Stats Corner: Expected Goals

Stats Corner: Expected Goals

In a foot­ball world stuffed with tech­nol­o­gy and big data, it can be hard to untan­gle from the impres­sive amount of stats, index­es, and algo­rithms that nowa­days rep­re­sent the basis for the study and analy­sis of games, train­ing, and play­ers. In fact, in the last years – also thanks to tools like Wyscout – man­agers, play­ers, coach­ing staffs, ref­er­ees, tal­ent scouts, agents, jour­nal­ists and many oth­er pro­fes­sion­als of the Beautiful Game inte­grat­ed Advanced Metrics and Big Data in their dai­ly work, start­ing what we could define Football 2.0.

The process didn’t hap­pen overnight, and there still is some con­fu­sion about which met­rics and index­es are the most rel­e­vant to the analy­sis of the game and what they actu­al­ly rep­re­sent. Just con­sid­er­ing the Wyscout plat­form, there are more than 150 stats, both for clubs and sin­gle play­ers, and many of them can be con­sid­ered as Advanced Metrics, that are deep­er stats that ana­lyze every part of the game in detail.

To make every­thing clear­er, we decid­ed to inau­gu­rate the Stats Corner” col­umn here on Wyscout Blog, pre­sent­ing some of our Advanced Metrics on a reg­u­lar basis, explain­ing how they are cal­cu­lat­ed and what they mean. We decid­ed to start with the Expected Goals – also known as xG – a sta­tis­ti­cal index that eval­u­ate the qual­i­ty of a play­er or a team’s goal-scor­ing oppor­tu­ni­ties. Here’s the def­i­n­i­tion from the Wyscout platform:

Expected Goals is a met­ric that assigns to every shot a prob­a­bil­i­ty to be con­vert­ed into a goal. This prob­a­bil­i­ty is cal­cu­lat­ed from the cor­re­la­tion between the chance to score accord­ing to spe­cif­ic char­ac­ter­is­tics of the shot – the posi­tion, the type of the shot, the game sit­u­a­tion, the type of assist, the dis­tance to the goal – and the respec­tive stats archive on Wyscout.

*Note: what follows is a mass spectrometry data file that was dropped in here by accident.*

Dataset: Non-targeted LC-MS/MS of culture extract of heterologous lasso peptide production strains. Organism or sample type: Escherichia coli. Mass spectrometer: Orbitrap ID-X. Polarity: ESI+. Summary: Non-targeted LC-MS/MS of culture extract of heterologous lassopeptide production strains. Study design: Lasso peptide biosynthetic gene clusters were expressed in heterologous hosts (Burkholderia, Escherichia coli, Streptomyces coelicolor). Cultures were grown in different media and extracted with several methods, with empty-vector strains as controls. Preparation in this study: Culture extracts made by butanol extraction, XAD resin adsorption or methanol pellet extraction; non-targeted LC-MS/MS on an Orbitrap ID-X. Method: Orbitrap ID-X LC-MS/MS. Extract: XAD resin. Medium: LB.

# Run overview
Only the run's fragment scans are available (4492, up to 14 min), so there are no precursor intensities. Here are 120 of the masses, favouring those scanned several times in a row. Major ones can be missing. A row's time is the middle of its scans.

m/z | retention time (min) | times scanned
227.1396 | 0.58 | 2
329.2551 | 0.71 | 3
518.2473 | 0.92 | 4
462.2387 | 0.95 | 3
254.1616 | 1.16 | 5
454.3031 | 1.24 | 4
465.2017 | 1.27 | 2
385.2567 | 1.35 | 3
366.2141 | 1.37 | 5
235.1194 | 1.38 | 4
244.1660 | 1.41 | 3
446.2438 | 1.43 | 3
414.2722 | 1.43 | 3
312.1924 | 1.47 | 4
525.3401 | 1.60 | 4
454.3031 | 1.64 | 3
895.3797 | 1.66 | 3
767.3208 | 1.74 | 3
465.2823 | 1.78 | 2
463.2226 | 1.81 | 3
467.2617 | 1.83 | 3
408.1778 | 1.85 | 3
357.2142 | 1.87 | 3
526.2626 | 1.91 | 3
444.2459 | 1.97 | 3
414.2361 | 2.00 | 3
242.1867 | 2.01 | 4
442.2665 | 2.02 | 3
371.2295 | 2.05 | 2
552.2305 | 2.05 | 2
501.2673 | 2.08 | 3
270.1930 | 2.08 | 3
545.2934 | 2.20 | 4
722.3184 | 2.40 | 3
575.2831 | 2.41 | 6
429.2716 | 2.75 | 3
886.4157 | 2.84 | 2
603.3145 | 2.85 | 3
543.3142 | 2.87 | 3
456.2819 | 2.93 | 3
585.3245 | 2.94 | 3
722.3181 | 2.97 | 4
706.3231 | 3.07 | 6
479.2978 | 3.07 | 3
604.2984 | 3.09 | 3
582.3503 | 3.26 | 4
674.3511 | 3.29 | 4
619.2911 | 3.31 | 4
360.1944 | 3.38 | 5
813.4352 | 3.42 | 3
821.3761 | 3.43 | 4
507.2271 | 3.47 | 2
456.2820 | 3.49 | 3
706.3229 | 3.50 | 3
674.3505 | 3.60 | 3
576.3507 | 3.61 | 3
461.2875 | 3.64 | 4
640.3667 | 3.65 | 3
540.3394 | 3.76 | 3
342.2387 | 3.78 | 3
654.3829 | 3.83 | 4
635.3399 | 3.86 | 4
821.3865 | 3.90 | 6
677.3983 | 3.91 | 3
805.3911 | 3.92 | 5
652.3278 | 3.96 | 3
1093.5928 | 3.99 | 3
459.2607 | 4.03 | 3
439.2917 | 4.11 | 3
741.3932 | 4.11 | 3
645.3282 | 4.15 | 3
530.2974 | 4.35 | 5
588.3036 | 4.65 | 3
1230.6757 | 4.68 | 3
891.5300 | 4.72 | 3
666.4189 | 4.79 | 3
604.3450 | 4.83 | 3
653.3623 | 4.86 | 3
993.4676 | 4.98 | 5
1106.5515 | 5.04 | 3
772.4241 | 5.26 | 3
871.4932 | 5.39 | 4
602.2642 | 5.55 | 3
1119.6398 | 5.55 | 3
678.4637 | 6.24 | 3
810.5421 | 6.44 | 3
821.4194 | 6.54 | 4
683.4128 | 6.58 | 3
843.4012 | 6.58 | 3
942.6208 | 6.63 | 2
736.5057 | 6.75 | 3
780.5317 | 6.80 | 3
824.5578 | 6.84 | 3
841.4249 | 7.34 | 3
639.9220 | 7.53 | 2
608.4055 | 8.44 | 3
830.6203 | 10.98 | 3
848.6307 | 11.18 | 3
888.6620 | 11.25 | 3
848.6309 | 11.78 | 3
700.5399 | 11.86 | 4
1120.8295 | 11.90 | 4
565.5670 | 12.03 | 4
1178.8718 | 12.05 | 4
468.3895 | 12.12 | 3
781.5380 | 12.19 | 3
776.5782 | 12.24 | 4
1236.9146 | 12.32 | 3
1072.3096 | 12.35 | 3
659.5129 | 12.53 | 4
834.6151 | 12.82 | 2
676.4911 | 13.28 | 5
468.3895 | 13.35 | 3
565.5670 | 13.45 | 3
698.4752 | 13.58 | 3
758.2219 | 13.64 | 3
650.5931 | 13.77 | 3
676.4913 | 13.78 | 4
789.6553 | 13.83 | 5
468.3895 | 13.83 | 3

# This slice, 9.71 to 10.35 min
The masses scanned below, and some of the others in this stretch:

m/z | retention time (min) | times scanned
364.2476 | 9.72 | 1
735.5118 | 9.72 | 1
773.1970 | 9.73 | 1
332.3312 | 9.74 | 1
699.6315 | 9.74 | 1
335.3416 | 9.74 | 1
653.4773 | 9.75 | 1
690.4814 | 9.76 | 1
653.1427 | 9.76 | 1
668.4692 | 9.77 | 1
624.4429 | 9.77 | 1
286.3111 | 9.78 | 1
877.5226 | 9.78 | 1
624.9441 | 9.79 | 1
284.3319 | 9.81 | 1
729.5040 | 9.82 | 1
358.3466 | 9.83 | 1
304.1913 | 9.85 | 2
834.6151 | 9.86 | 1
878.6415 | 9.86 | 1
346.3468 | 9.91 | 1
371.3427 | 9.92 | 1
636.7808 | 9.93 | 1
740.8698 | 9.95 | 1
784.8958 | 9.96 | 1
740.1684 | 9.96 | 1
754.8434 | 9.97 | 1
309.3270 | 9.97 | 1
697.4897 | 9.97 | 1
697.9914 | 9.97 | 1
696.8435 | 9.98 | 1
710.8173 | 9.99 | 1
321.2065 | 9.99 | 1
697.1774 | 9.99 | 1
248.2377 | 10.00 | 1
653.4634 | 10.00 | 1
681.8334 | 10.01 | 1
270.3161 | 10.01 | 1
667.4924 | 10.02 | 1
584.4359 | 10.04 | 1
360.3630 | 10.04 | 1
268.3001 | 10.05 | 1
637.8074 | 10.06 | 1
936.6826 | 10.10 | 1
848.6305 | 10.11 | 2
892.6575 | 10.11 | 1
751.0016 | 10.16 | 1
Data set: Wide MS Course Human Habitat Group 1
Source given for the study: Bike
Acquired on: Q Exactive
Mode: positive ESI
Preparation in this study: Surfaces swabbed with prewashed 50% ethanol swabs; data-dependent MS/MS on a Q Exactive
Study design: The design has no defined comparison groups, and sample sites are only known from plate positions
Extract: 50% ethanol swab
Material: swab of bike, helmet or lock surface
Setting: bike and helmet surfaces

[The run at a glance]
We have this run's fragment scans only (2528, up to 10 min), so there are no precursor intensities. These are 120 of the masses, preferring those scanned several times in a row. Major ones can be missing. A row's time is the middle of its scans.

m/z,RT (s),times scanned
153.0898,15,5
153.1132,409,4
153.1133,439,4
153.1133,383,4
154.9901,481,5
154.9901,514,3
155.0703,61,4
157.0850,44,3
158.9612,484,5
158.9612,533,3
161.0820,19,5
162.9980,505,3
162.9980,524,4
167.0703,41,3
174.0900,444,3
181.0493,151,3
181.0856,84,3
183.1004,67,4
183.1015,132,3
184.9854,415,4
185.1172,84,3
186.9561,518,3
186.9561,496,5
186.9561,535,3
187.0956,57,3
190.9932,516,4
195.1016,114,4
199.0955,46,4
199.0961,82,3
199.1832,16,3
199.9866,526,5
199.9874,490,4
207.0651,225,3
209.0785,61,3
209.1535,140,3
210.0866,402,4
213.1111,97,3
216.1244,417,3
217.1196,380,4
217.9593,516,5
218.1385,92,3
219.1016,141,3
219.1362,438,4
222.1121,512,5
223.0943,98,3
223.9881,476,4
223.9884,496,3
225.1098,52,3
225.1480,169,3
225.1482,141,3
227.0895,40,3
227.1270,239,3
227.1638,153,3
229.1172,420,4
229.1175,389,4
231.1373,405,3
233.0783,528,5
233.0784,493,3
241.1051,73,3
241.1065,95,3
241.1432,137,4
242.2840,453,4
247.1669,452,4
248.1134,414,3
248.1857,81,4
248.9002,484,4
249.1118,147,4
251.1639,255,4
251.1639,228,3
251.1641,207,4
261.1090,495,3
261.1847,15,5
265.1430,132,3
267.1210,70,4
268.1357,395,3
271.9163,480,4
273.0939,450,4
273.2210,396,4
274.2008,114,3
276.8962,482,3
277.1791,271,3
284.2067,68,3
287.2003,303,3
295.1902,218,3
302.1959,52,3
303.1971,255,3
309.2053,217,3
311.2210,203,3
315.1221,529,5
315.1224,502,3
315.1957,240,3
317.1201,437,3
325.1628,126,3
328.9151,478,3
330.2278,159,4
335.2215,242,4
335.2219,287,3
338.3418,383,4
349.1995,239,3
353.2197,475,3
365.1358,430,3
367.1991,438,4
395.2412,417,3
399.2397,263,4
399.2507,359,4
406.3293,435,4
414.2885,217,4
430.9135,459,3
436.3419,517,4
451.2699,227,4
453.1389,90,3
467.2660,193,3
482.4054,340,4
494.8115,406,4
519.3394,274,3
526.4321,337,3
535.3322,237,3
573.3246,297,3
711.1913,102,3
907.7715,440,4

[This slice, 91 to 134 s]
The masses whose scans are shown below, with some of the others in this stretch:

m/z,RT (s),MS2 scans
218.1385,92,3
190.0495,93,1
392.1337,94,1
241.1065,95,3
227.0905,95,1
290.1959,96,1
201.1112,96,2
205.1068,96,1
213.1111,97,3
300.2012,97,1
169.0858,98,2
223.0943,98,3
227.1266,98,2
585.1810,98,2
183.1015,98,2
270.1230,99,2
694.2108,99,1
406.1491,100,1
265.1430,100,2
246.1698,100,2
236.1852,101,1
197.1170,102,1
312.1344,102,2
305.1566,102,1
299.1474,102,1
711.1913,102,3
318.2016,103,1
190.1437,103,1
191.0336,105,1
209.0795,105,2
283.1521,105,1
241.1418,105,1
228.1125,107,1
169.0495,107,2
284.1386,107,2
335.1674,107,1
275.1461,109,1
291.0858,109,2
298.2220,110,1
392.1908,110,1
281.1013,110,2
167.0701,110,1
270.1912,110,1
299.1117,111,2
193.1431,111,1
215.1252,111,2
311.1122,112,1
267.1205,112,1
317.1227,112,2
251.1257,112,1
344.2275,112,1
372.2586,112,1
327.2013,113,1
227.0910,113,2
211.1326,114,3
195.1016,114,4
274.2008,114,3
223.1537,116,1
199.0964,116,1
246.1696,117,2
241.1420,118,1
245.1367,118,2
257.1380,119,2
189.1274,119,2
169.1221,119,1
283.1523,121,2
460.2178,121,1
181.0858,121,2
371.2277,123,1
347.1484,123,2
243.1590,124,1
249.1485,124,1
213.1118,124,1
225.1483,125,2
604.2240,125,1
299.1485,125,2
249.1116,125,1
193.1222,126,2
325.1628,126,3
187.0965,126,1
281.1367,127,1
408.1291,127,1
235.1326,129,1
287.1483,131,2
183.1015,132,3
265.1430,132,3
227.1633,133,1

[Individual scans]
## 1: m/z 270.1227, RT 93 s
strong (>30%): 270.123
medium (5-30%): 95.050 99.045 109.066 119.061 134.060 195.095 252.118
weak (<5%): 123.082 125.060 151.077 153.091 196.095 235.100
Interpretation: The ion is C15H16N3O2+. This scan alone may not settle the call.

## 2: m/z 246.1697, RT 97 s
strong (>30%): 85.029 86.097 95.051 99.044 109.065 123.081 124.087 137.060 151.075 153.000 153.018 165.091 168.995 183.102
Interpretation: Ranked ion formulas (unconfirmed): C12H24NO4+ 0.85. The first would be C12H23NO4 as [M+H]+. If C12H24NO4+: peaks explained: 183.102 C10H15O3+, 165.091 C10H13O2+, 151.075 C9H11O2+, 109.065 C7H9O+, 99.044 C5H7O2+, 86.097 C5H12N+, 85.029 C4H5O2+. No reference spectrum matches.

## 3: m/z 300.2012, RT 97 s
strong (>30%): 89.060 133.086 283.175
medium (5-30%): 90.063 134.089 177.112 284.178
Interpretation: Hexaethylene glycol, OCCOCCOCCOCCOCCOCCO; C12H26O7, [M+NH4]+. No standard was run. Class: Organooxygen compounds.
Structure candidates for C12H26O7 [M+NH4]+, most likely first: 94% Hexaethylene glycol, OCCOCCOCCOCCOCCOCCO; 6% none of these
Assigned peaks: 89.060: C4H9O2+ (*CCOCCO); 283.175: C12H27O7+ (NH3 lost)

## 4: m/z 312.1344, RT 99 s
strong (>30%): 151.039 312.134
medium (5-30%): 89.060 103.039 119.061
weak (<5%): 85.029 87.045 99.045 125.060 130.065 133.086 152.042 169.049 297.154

Pretty clear, right? In case you need fur­ther expla­na­tion, here you have. First of all, Expected Goals is an index; that means is not a sin­gle stat but a group of stats that are cor­re­lat­ed and eval­u­at­ed with­in a spe­cif­ic algo­rithm. So, in this case, the Expected” word can be a false friend. In fact, xG is not a pro­vi­sion­al data but an index based on a con­clud­ed event. Here are a cou­ple of prac­ti­cal exam­ples to make every­thing clearer.

Low Expected Goals Index

Let’s start with a sit­u­a­tion with a very low xG index. That means, sta­tis­ti­cal­ly speak­ing, a shot that has been con­vert­ed into a goal that – at least accord­ing to our stats archive – shouldn’t have had a sin­gle pos­si­bil­i­ty to become so.

Let’s take a look at Manchester City’s sec­ond goal in the recent clash against Maurizio Sarri’s Chelsea at the Etihad Stadium.

At the 13th minute of the first half, Citizens’ strik­er Sergio Agüero shots towards the goal from far beyond the box, and also from an edged posi­tion. Even if shoot­ing with his strong foot – the right one – sta­tis­ti­cal­ly Agüero has very few chances to score that goal. How few? According to Wyscout’s algo­rithm, Kun’s goal had a 0.03 xG val­ue. Almost impossible.